Thomas Addison

Thomas Addison (1793 – 1860) was an English physician.

A master of clinical observation and revered in medical history for his discoveries of Addison’s Disease 1855 and Addison’s Anaemia 1849. Sadly, he never saw the fame or recognition he deserved during his lifetime.

His teaching ability contributed to the fame of Guy’s Hospital as a school of medicine. Retiring from his work he revealed to his students:

…a considerable breakdown in my health has scared me from the anxieties, responsibilities and excitement of my profession

  • Born April 1793 (?1795) in Long Benton, near Newcastle. Educated at Newcastle grammar school.
  • 1815 – Graduated with a doctor’s degree in medicine from the university of Edinburgh aged 22. His thesis was “de siphilide” written in latin. He became house surgeon to Lock Hospital, London, and worked with the great dermatologist, Bateman.
  • 1820 – at the age of 27 became associated with Guy’s hospital, probably only as a student
  • 1824 – appointed physician assistant at Guys hospital at the age of 31
  • 1827 – lectured on Materia Medica at the same institution
  • 1829 – wrote his first book in English on the action of poisons on the living body
  • 1837 – age 42 he became physician to Guy’s hospital and joint lecturer on medicine with Dr Richard Bright. First used static electricity in treatment of spasmodic and convulsive illnesses.
  • 1839 – at the age of 46 he described appendicitis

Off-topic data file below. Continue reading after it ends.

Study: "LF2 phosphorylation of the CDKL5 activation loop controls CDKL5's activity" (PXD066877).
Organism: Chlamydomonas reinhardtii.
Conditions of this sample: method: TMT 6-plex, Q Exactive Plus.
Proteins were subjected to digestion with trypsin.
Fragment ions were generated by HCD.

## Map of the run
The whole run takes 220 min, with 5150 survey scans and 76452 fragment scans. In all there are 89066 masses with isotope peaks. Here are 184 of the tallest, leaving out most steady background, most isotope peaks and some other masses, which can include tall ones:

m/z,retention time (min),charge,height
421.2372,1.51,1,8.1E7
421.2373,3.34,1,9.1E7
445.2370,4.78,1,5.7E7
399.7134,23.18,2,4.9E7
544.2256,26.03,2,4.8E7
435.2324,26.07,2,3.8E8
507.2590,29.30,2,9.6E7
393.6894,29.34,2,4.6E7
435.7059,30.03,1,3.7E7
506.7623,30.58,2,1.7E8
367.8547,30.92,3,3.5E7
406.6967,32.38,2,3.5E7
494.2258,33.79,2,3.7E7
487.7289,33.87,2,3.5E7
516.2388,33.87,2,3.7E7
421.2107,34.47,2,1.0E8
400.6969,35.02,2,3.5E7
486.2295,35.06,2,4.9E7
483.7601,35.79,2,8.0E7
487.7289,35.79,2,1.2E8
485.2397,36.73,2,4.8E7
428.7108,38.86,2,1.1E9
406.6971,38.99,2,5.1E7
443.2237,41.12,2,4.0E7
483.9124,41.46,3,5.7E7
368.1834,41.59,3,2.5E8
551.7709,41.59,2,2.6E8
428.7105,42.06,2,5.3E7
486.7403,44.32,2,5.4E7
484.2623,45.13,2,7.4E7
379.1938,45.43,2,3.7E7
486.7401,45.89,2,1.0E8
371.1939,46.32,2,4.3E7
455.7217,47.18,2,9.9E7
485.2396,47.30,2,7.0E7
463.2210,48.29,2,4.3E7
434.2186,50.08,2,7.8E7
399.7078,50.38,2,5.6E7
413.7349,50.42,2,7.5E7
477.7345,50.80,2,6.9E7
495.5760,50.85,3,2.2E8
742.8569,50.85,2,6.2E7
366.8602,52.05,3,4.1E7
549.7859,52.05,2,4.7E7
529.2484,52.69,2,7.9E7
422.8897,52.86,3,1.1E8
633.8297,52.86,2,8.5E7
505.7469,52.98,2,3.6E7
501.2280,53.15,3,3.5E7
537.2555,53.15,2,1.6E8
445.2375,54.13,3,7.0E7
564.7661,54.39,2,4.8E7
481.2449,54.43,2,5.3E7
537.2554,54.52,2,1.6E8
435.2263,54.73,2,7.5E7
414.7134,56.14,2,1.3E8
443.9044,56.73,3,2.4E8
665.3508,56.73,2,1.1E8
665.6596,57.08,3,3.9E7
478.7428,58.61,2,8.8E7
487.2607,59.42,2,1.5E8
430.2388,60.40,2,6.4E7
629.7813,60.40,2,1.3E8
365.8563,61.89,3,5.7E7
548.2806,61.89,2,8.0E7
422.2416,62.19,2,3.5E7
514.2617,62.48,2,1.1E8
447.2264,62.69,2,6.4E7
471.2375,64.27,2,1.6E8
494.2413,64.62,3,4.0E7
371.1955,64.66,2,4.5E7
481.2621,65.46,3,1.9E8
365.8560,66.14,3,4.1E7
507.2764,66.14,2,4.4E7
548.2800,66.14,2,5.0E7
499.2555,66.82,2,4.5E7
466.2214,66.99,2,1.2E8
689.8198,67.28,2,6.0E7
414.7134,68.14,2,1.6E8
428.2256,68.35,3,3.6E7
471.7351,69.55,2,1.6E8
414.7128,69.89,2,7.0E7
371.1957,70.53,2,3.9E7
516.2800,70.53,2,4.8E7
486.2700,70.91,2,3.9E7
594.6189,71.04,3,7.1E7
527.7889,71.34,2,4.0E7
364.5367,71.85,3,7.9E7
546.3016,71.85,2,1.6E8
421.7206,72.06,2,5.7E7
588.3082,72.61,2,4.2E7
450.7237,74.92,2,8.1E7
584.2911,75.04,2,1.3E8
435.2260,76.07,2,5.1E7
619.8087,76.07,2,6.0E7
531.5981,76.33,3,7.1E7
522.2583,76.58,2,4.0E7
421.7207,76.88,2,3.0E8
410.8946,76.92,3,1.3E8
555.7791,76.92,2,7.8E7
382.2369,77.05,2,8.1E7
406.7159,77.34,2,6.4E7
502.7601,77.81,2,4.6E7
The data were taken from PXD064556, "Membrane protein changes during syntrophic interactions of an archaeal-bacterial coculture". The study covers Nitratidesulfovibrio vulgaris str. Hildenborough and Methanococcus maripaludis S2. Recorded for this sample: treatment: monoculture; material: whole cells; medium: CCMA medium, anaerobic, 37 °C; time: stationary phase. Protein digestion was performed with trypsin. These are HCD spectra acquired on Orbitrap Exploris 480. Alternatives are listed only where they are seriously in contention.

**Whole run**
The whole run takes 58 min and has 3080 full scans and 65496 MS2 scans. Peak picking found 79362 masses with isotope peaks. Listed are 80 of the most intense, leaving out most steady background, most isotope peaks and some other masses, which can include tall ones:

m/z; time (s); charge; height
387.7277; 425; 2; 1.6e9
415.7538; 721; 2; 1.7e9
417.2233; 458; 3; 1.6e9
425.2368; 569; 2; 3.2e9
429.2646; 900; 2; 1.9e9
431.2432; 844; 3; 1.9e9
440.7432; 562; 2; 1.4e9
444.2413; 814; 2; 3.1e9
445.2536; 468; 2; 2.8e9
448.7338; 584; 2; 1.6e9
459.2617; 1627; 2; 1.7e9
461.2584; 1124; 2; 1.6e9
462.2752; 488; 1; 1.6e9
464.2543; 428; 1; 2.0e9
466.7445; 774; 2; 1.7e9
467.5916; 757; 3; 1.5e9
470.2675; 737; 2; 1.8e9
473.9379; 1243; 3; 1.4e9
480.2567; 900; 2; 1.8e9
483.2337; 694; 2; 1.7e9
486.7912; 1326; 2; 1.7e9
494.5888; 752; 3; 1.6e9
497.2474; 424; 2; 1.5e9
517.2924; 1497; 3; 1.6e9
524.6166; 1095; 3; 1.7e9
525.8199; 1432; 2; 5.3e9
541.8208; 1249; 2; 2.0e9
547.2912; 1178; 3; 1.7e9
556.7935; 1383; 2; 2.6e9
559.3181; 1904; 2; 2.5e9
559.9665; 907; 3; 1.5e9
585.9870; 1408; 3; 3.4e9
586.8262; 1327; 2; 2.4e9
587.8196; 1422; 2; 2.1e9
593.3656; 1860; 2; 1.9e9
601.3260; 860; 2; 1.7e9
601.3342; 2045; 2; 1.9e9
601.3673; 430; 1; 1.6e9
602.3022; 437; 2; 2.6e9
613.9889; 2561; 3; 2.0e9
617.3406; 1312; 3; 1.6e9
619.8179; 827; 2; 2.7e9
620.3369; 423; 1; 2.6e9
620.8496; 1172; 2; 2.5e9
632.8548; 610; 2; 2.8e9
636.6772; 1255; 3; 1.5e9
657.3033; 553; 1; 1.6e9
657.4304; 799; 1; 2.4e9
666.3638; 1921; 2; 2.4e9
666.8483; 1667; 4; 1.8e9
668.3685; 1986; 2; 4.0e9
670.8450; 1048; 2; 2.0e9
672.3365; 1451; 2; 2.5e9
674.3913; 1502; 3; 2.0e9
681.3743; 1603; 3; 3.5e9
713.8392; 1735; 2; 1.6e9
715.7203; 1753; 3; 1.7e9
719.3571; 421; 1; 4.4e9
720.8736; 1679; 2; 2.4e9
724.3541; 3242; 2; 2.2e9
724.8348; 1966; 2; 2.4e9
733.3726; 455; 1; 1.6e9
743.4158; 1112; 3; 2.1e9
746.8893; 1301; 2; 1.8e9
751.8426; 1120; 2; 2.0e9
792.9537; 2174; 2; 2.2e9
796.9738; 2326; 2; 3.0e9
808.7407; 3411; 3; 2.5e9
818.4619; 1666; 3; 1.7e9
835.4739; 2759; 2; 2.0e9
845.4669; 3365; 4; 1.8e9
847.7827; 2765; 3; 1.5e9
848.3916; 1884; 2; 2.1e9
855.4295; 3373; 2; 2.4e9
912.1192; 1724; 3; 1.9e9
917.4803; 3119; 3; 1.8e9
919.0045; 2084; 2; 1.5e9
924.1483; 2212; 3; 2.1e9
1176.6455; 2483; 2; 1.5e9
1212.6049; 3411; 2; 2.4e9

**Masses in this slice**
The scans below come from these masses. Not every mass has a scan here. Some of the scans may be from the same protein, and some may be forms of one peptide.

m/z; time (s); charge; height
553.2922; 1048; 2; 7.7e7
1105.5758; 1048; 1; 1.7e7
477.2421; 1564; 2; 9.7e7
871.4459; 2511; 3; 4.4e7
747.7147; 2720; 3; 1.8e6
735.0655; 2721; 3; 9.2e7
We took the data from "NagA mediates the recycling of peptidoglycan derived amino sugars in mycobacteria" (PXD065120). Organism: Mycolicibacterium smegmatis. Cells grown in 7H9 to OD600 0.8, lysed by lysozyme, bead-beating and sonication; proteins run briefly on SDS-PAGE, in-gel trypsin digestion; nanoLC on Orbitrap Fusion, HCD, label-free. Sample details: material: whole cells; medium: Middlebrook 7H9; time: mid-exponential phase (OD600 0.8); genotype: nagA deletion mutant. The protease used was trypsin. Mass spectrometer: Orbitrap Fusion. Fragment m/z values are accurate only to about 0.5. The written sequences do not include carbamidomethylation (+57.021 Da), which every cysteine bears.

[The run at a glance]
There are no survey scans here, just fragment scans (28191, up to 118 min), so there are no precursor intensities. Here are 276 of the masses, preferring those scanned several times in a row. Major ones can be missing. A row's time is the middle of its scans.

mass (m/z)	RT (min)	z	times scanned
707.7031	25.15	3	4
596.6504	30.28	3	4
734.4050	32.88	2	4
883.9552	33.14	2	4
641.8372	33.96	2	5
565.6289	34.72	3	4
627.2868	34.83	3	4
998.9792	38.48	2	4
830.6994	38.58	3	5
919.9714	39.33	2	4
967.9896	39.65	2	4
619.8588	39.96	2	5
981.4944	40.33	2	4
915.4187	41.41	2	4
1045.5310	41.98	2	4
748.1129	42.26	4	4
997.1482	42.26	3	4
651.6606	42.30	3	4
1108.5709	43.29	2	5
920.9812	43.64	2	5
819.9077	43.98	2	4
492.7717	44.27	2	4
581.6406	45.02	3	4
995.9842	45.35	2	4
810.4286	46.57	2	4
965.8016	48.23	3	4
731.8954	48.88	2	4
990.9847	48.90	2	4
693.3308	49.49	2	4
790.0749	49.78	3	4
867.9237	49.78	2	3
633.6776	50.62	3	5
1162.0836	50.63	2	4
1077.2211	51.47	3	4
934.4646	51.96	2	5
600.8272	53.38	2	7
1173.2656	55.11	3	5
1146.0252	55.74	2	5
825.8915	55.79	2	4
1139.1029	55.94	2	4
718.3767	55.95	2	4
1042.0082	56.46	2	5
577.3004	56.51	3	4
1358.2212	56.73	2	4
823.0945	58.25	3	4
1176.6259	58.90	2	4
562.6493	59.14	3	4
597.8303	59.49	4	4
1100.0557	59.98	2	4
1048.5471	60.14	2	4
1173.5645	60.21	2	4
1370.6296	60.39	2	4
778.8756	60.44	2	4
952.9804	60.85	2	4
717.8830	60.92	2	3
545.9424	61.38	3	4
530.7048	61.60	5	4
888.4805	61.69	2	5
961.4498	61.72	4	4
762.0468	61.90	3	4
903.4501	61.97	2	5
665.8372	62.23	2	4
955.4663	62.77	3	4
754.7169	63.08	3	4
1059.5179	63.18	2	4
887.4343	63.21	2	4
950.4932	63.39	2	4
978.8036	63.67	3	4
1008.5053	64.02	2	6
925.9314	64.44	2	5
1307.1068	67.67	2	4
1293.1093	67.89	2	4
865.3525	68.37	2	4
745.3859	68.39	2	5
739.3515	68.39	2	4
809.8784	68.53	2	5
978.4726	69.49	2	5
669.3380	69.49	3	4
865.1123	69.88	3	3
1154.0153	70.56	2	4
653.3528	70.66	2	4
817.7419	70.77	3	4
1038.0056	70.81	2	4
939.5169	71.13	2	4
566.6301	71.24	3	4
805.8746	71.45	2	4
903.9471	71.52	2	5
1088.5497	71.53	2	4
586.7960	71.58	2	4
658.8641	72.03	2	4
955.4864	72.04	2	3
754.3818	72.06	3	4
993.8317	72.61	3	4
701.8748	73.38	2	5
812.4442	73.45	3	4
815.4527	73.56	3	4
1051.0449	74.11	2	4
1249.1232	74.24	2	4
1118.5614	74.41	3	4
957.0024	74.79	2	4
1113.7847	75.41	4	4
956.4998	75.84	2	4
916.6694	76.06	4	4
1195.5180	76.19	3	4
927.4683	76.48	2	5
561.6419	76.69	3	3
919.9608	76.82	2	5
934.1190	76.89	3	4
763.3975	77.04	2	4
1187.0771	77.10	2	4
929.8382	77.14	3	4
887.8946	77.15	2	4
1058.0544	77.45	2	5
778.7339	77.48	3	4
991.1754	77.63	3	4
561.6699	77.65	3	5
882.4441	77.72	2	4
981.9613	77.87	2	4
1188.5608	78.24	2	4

• 1849 – Described pernicious anaemia and disease of suprarenal capsules (melasma suprarenale or Addison disease), in a paper before the south London’s medical society
  • 1860 – died at the age of 67 he committed suicide shortly after retiring. He was buried in Lauercost Abbey, Cumberland.

Medical Eponyms
Addison’s anemia (1849)

Addison’s anaemia – otherwise known as pernicious anaemia occurs when the body cannot absorb enough vitamin B12, leading to the body’s inability to produce enough red blood cells. This form of anaemia was not fully understood in Addison’s lifetime, his description of “idiopathic anaemia” seen in the Medical Gazette in 1849:

Major Publications


Date of birth 1793, 1795


BA MA (Oxon) MBChB (Edin) FACEM FFSEM. Emergency physician, Sir Charles Gairdner Hospital.  Passion for rugby; medical history; medical education; and asynchronous learning #FOAMed evangelist. Co-founder and CTO of Life in the Fast lane | Eponyms | Books | Twitter |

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